New York’s Plum did not survive the 80s. Due to changing tastes and weak reviews that a succession of chefs could not remedy, LeRoy closed it in 1988, announcing that he wasn’t having fun anymore. He sold the First Avenue building for a nifty sum, while Donald Trump plunked down $28K for one of its Tiffany glass windows. At the same auction, the Tribeca Grill acquired the Plum’s large island bar.

© Jan Whitaker, 2009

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Let’s do brunch – or not?

industrialchafingHaving brunch in restaurants became popular in the 1970s and remains so today. It was not unheard of earlier – a few restaurants offered brunch in the 1930s. The meal itself was older but usually eaten at home. The word evidently was coined by British university students in the 1890s, late sleepers who woke at noon and combined their first two meals. Gossip columnists loved to twitter about Hollywood film stars and socialites who threw intimate brunches for their best chums in the 1920s, giving the informal meal a degree of cachet.

belgianwaffleAs modern as it might seem, brunch shares some aspects in common with the 18th-century Anglo-American tavern spread. Broadly speaking, both feature tables piled with edibles drawn mostly from two major groups: meat/fowl/fish (bacon, sausage, chicken, roast beef, ham, salmon) and pastry. They also share a third essential, the before-noon alcoholic beverage. In the 1770s the drink might be rum or ale, while in the 1970s it would be champagne or mixed drinks such as mimosas and Bloody Marys.

In 1950 a Los Angeles restaurant reviewer observed that most patrons turned down drinks, adding “After all, you got to be pretty far gone to drink before breakfast.” This abstinent attitude seems to have largely vanished by the 1970s. Then champagne, screwdrivers, and mimosas often formed a large part of the advertised brunch attractions. Many restaurants included a drink with the price of the brunch, while others charged extra but poured free refills.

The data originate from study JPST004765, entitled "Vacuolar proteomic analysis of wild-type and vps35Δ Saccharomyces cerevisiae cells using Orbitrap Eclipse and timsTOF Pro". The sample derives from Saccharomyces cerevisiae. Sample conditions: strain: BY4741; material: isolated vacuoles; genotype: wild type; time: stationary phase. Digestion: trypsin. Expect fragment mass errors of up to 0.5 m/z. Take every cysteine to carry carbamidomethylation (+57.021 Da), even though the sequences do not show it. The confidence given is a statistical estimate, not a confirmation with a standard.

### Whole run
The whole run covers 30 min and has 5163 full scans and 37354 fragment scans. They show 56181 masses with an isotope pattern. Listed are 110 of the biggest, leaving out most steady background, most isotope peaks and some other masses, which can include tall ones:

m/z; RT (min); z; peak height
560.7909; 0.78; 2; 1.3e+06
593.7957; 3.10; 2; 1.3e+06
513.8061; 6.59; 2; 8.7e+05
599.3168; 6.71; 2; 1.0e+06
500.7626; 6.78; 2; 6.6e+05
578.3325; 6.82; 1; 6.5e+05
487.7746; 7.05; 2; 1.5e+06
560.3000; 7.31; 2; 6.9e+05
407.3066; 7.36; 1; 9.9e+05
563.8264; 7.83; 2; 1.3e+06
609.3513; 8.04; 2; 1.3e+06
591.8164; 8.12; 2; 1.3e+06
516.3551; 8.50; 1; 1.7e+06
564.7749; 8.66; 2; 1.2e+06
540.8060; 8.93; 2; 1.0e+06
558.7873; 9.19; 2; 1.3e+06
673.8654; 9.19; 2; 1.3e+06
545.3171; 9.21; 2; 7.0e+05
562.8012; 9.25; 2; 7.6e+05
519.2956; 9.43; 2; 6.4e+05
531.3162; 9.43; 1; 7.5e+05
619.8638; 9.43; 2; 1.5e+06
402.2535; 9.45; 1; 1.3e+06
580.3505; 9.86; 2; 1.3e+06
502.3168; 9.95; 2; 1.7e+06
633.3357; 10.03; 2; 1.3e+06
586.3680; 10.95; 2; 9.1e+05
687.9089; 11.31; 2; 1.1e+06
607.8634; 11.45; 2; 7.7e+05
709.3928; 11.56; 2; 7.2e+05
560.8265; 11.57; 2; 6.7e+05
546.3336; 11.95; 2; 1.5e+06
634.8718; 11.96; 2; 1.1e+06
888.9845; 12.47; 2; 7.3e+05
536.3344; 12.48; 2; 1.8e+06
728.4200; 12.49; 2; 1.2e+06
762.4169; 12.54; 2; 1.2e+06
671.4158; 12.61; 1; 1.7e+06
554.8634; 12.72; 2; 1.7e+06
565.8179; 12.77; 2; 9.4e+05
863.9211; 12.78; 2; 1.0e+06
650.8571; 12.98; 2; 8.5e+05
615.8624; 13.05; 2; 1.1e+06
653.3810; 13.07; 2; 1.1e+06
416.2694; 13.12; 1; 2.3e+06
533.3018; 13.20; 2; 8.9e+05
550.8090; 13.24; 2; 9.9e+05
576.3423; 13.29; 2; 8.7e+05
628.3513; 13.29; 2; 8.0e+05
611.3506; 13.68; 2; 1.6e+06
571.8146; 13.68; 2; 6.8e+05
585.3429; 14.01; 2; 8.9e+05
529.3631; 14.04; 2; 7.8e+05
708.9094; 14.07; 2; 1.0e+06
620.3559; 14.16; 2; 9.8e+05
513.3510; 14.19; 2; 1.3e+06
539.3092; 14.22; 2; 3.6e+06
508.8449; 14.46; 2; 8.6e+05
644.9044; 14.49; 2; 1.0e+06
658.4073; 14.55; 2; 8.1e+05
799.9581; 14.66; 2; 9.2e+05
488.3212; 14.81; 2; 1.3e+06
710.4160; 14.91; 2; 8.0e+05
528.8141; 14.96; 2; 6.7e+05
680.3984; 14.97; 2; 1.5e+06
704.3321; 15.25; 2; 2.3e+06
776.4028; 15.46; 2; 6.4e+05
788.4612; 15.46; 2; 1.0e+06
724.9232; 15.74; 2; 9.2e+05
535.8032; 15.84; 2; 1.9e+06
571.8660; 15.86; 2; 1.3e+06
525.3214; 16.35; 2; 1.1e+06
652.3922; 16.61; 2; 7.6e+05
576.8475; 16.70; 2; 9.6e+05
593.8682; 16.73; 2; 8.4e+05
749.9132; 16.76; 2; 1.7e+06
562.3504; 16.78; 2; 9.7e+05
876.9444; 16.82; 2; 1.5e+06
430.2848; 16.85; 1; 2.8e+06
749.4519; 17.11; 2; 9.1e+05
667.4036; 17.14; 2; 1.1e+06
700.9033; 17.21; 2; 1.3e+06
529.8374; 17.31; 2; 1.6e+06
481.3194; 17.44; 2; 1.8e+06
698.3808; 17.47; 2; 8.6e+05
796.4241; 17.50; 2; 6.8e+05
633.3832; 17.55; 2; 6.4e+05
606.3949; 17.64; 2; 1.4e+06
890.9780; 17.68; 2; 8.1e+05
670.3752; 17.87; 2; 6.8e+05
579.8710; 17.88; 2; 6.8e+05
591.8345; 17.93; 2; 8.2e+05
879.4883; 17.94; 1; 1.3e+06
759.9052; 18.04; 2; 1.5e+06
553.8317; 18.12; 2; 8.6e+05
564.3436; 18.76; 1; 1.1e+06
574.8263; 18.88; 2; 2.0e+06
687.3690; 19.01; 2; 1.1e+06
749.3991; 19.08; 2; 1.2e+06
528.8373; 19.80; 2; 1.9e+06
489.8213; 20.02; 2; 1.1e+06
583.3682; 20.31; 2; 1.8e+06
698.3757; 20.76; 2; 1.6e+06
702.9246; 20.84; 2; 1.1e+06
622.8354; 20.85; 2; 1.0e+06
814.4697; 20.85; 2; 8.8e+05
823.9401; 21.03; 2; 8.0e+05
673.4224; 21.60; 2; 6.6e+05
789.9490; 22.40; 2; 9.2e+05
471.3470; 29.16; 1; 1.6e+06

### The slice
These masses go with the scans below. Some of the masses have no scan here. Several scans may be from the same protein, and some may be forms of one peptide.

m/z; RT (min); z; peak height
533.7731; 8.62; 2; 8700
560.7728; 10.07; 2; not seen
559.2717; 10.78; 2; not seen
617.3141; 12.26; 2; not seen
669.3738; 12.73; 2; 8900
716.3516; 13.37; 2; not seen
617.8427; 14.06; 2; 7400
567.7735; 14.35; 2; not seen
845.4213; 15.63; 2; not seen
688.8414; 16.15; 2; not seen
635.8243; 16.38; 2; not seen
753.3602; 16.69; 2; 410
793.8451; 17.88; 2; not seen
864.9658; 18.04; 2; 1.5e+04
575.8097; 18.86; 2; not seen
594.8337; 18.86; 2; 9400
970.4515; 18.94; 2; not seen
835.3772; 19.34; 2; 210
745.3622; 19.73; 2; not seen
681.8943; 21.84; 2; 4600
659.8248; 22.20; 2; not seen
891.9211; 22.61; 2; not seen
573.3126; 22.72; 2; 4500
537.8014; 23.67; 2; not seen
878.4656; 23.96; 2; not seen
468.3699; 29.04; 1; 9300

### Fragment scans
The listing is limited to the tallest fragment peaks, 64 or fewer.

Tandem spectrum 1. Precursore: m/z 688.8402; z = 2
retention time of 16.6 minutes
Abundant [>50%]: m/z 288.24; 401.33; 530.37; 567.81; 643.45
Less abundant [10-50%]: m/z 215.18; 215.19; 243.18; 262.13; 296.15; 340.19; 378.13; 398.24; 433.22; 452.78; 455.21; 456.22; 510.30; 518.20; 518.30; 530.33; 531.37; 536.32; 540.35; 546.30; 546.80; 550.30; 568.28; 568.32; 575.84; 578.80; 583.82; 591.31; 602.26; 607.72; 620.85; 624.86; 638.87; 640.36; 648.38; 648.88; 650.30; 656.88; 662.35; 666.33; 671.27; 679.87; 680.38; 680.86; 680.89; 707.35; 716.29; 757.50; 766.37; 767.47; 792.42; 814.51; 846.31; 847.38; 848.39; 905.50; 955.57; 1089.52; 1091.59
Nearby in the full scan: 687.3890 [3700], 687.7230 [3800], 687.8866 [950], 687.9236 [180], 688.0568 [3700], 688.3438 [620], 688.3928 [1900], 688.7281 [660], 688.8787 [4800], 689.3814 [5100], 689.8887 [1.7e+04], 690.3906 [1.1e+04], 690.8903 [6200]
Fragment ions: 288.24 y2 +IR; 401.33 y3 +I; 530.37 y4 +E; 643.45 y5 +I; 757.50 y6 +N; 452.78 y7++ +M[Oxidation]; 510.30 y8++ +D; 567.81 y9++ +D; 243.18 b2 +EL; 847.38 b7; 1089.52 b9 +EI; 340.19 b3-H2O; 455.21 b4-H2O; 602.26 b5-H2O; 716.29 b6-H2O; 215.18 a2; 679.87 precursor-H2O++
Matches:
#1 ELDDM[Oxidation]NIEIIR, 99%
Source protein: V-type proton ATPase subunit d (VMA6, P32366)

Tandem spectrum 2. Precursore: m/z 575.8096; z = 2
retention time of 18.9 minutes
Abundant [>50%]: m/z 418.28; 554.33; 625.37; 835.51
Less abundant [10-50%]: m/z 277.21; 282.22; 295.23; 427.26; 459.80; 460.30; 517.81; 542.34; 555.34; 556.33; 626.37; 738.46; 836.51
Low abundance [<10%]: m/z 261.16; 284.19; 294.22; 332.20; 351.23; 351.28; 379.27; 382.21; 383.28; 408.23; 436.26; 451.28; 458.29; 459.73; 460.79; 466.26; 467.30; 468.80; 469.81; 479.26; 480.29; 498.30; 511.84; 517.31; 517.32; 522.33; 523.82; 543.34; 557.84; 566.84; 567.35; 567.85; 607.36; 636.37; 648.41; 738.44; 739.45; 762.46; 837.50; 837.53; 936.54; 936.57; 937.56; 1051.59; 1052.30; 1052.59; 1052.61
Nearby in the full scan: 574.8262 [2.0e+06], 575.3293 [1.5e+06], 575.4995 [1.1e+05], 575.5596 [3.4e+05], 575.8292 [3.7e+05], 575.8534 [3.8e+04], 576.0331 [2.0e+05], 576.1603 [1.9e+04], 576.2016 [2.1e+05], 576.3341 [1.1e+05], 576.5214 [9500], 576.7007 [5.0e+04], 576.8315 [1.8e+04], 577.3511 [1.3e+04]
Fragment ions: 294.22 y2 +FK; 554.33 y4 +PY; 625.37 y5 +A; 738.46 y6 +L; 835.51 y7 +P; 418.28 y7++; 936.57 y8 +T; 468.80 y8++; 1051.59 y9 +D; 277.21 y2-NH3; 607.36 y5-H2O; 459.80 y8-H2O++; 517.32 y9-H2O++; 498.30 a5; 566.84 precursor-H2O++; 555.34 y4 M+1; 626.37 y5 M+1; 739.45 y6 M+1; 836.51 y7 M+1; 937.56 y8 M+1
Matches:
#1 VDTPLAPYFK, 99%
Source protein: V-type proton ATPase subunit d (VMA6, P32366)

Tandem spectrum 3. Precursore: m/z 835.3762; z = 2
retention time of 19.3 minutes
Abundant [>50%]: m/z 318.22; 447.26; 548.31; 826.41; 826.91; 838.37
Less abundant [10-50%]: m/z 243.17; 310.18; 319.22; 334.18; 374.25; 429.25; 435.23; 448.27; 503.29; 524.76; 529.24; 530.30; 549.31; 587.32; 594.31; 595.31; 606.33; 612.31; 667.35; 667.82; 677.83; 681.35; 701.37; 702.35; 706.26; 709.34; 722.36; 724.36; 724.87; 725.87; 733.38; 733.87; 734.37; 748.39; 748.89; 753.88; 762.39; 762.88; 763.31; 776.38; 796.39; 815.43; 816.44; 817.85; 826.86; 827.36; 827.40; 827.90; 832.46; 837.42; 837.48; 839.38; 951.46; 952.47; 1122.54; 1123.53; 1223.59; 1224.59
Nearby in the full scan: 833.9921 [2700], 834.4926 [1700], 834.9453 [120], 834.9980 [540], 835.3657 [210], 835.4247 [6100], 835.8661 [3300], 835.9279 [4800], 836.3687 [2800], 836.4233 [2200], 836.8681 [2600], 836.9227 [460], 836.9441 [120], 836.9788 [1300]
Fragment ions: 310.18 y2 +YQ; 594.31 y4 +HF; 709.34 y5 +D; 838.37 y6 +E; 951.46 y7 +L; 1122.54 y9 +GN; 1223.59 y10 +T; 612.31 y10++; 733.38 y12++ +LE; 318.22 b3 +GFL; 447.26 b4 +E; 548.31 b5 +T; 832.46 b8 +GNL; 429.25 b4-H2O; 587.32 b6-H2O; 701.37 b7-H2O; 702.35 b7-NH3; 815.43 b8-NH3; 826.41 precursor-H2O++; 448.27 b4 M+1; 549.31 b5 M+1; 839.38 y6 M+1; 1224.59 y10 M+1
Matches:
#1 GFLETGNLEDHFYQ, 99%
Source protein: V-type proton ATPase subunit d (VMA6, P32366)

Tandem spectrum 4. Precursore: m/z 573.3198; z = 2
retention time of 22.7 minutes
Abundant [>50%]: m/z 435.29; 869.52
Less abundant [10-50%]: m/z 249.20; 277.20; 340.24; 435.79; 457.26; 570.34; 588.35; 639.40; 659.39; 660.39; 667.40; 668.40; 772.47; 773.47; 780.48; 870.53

buffettable203Especially popular on Sundays and holidays, brunch often features food that is — or once was — regarded as “special,” such as Canadian bacon, Hollandaise sauce, and Belgian waffles. Nonetheless, despite brunch’s ice sculptures and lavish food presentations, it has its detractors. Some would agree with the California critic who declared that she felt like Oliver Twist standing in line with plate in hand. In Kitchen Confidential, Anthony Bourdain spared no scorn, characterizing brunch as a restaurant’s “old, nasty odds and ends” prepared by its least talented cooks and way overpriced. Hence the Bloody Marys?

© Jan Whitaker, 2008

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Sweet and sour Polynesian